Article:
We are interested in the way people with visual impairments negotiate Glasgow’s streets and spaces and have been working with a group of people with varying degrees of visual impairment to work out how to make thing better for them.
With help from the Glasgow Centre for Inclusive Living, we organised a walk around the west end of Glasgow where we recorded obstacles to mobility and any experiences our participants particularly enjoyed. Our walk gave us an opportunity for a relaxed conversation about attitudes to wellbeing and exercise, and to gauge responses to participants from the general public.
We now have a much better understanding of the different types of visual impairment that people experience, the way in which this impacts on the way people move through space, and better ways to design streets and neighbourhoods. People with very profound visual impairment used a cane to navigate; surprisingly, this enabled them to walk more quickly and to be more confident in their surroundings than others whose partial impairment meant that they had limited, but distorted, vision and spatial awareness.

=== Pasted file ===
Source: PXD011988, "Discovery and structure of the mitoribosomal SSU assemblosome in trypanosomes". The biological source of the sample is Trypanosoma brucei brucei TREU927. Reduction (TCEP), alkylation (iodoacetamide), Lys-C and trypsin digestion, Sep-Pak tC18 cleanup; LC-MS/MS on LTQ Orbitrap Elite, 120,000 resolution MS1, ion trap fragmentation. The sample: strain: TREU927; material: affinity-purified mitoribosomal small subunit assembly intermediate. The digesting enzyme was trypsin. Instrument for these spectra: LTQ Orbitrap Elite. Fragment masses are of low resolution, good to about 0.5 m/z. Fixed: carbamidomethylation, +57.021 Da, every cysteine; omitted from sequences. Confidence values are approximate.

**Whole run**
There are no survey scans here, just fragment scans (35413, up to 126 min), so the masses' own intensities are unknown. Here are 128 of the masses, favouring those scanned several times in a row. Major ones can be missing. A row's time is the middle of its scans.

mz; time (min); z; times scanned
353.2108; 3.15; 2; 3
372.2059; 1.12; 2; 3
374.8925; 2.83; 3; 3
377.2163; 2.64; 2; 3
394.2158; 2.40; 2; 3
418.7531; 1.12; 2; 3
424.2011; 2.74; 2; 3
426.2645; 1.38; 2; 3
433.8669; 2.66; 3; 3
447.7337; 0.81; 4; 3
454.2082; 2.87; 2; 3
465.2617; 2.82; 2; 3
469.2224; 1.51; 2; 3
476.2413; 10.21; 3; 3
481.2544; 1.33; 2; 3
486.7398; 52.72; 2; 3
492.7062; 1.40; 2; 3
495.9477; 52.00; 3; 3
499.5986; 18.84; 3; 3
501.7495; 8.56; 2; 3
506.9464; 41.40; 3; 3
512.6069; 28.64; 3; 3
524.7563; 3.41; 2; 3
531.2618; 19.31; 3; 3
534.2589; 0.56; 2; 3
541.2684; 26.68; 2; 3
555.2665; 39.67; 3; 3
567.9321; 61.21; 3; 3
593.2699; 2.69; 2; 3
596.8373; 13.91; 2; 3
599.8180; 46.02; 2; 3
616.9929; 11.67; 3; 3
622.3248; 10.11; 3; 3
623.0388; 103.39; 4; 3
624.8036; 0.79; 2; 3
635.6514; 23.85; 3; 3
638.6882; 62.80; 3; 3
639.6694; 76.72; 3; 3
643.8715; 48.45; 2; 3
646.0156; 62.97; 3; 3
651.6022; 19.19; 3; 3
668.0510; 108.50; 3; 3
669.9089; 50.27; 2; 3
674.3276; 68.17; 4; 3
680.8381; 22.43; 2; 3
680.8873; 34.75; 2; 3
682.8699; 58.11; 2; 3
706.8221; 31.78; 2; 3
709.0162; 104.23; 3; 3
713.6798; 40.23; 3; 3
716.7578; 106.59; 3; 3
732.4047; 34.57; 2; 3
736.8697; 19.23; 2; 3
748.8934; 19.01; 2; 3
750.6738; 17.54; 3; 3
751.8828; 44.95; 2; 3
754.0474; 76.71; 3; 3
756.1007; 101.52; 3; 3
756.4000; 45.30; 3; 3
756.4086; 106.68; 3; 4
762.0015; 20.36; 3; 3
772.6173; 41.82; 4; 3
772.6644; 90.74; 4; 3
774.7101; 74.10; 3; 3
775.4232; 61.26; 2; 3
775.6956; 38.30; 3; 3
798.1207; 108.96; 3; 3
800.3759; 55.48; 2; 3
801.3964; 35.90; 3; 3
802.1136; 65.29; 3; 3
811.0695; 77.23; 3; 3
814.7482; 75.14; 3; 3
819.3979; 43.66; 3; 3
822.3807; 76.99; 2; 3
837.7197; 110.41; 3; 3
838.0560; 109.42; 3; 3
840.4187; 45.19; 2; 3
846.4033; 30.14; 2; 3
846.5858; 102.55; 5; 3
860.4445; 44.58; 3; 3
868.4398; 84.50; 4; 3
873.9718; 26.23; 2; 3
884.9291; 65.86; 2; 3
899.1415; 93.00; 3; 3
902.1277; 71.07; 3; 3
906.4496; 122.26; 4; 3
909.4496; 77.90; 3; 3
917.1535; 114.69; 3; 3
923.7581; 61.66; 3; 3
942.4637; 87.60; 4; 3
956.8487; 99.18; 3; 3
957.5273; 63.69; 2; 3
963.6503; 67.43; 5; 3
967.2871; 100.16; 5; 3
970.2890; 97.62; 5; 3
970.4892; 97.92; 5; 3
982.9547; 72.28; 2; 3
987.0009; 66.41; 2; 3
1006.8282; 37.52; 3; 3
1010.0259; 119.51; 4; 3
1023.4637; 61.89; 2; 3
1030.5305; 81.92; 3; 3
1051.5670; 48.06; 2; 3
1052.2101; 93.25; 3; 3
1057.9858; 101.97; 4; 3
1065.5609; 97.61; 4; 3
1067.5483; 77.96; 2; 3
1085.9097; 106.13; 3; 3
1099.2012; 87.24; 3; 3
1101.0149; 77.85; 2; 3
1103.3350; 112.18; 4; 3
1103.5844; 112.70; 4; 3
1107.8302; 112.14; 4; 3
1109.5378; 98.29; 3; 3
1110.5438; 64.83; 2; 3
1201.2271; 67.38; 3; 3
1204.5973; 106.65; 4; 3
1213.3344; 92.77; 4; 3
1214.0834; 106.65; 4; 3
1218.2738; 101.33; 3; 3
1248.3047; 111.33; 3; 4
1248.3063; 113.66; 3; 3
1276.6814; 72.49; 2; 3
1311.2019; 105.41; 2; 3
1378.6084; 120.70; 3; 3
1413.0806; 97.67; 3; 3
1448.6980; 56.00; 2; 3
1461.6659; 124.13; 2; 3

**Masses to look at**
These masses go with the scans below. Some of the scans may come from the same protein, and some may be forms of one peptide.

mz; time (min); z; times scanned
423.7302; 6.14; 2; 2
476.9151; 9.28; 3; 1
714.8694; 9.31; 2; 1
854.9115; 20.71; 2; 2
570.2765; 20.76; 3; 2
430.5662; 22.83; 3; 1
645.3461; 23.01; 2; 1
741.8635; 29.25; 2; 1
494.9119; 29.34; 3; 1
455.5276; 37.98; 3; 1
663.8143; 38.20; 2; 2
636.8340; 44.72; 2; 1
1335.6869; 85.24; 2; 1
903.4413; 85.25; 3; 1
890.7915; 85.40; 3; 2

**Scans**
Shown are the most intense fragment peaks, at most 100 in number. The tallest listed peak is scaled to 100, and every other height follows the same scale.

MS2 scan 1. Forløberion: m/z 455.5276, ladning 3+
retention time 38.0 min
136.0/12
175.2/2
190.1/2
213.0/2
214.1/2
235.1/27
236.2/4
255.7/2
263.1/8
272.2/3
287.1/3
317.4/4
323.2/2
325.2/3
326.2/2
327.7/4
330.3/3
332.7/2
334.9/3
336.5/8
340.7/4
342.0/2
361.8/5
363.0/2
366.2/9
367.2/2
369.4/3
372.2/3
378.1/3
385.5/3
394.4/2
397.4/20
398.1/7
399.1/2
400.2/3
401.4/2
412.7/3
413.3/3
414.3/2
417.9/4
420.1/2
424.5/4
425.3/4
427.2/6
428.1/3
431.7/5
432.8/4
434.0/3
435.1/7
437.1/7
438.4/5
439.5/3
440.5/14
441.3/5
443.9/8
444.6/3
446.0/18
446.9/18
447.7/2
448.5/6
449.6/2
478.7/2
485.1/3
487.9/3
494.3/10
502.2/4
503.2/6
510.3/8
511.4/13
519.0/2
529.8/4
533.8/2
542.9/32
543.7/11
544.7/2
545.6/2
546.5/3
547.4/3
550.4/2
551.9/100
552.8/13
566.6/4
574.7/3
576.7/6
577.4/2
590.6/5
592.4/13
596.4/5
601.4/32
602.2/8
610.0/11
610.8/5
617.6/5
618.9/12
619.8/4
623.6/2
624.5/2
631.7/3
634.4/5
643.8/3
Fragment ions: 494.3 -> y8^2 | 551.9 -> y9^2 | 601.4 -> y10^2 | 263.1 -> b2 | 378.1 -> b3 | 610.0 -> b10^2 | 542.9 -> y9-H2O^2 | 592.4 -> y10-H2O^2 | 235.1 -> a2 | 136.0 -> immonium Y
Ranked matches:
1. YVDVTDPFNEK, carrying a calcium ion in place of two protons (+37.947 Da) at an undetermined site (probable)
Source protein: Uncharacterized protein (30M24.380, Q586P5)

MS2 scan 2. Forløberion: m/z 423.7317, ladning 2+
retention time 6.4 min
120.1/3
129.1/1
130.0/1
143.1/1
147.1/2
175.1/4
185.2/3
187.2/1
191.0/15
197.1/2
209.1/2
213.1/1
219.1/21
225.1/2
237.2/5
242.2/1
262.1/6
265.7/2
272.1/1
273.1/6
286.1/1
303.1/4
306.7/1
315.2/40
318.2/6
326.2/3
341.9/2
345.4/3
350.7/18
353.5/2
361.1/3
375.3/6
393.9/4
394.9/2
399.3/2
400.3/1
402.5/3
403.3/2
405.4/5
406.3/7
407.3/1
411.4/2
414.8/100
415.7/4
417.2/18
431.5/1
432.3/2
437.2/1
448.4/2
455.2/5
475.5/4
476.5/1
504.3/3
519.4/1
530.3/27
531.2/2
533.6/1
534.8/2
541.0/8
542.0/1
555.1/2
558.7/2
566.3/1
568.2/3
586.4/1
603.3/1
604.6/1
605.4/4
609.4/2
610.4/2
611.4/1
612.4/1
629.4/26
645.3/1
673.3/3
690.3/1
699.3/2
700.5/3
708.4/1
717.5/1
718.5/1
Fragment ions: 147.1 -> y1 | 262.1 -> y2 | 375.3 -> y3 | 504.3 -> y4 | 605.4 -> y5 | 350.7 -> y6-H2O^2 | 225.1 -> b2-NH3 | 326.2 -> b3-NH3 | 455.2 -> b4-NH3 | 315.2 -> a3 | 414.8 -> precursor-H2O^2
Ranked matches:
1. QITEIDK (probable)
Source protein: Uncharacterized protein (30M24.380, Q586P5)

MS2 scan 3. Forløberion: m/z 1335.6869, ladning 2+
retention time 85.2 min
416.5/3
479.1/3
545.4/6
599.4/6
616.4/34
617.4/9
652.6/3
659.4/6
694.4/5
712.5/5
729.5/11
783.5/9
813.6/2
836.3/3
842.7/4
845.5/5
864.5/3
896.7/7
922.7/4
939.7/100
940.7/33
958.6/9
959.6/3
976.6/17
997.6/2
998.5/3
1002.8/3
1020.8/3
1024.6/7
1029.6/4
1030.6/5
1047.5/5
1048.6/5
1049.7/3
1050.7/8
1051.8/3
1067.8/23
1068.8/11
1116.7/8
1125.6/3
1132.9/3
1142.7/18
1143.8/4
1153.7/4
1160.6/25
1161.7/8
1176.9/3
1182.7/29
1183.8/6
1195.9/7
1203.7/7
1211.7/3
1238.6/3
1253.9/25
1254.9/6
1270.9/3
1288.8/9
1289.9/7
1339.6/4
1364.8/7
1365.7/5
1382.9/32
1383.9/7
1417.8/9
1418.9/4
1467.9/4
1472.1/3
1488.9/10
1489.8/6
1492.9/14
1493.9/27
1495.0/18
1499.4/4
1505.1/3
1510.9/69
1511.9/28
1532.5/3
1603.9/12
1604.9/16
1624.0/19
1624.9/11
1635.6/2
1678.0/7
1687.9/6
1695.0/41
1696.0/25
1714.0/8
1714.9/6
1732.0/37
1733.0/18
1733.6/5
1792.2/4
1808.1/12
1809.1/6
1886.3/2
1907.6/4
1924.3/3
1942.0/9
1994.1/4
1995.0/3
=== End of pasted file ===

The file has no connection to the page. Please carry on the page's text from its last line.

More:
We followed this up with an exhibition in the office which included braille signage and bespoke mapping which could be understood by touch.
To highlight to the public how difficult someone’s life can be with a visual impairment, we repainted our office façade with an artwork based on a ‘dazzle pattern’ used to camouflage battleships in the second world war. This provides a visual representation of what it is like to negotiate streets where obstructions are hard to see.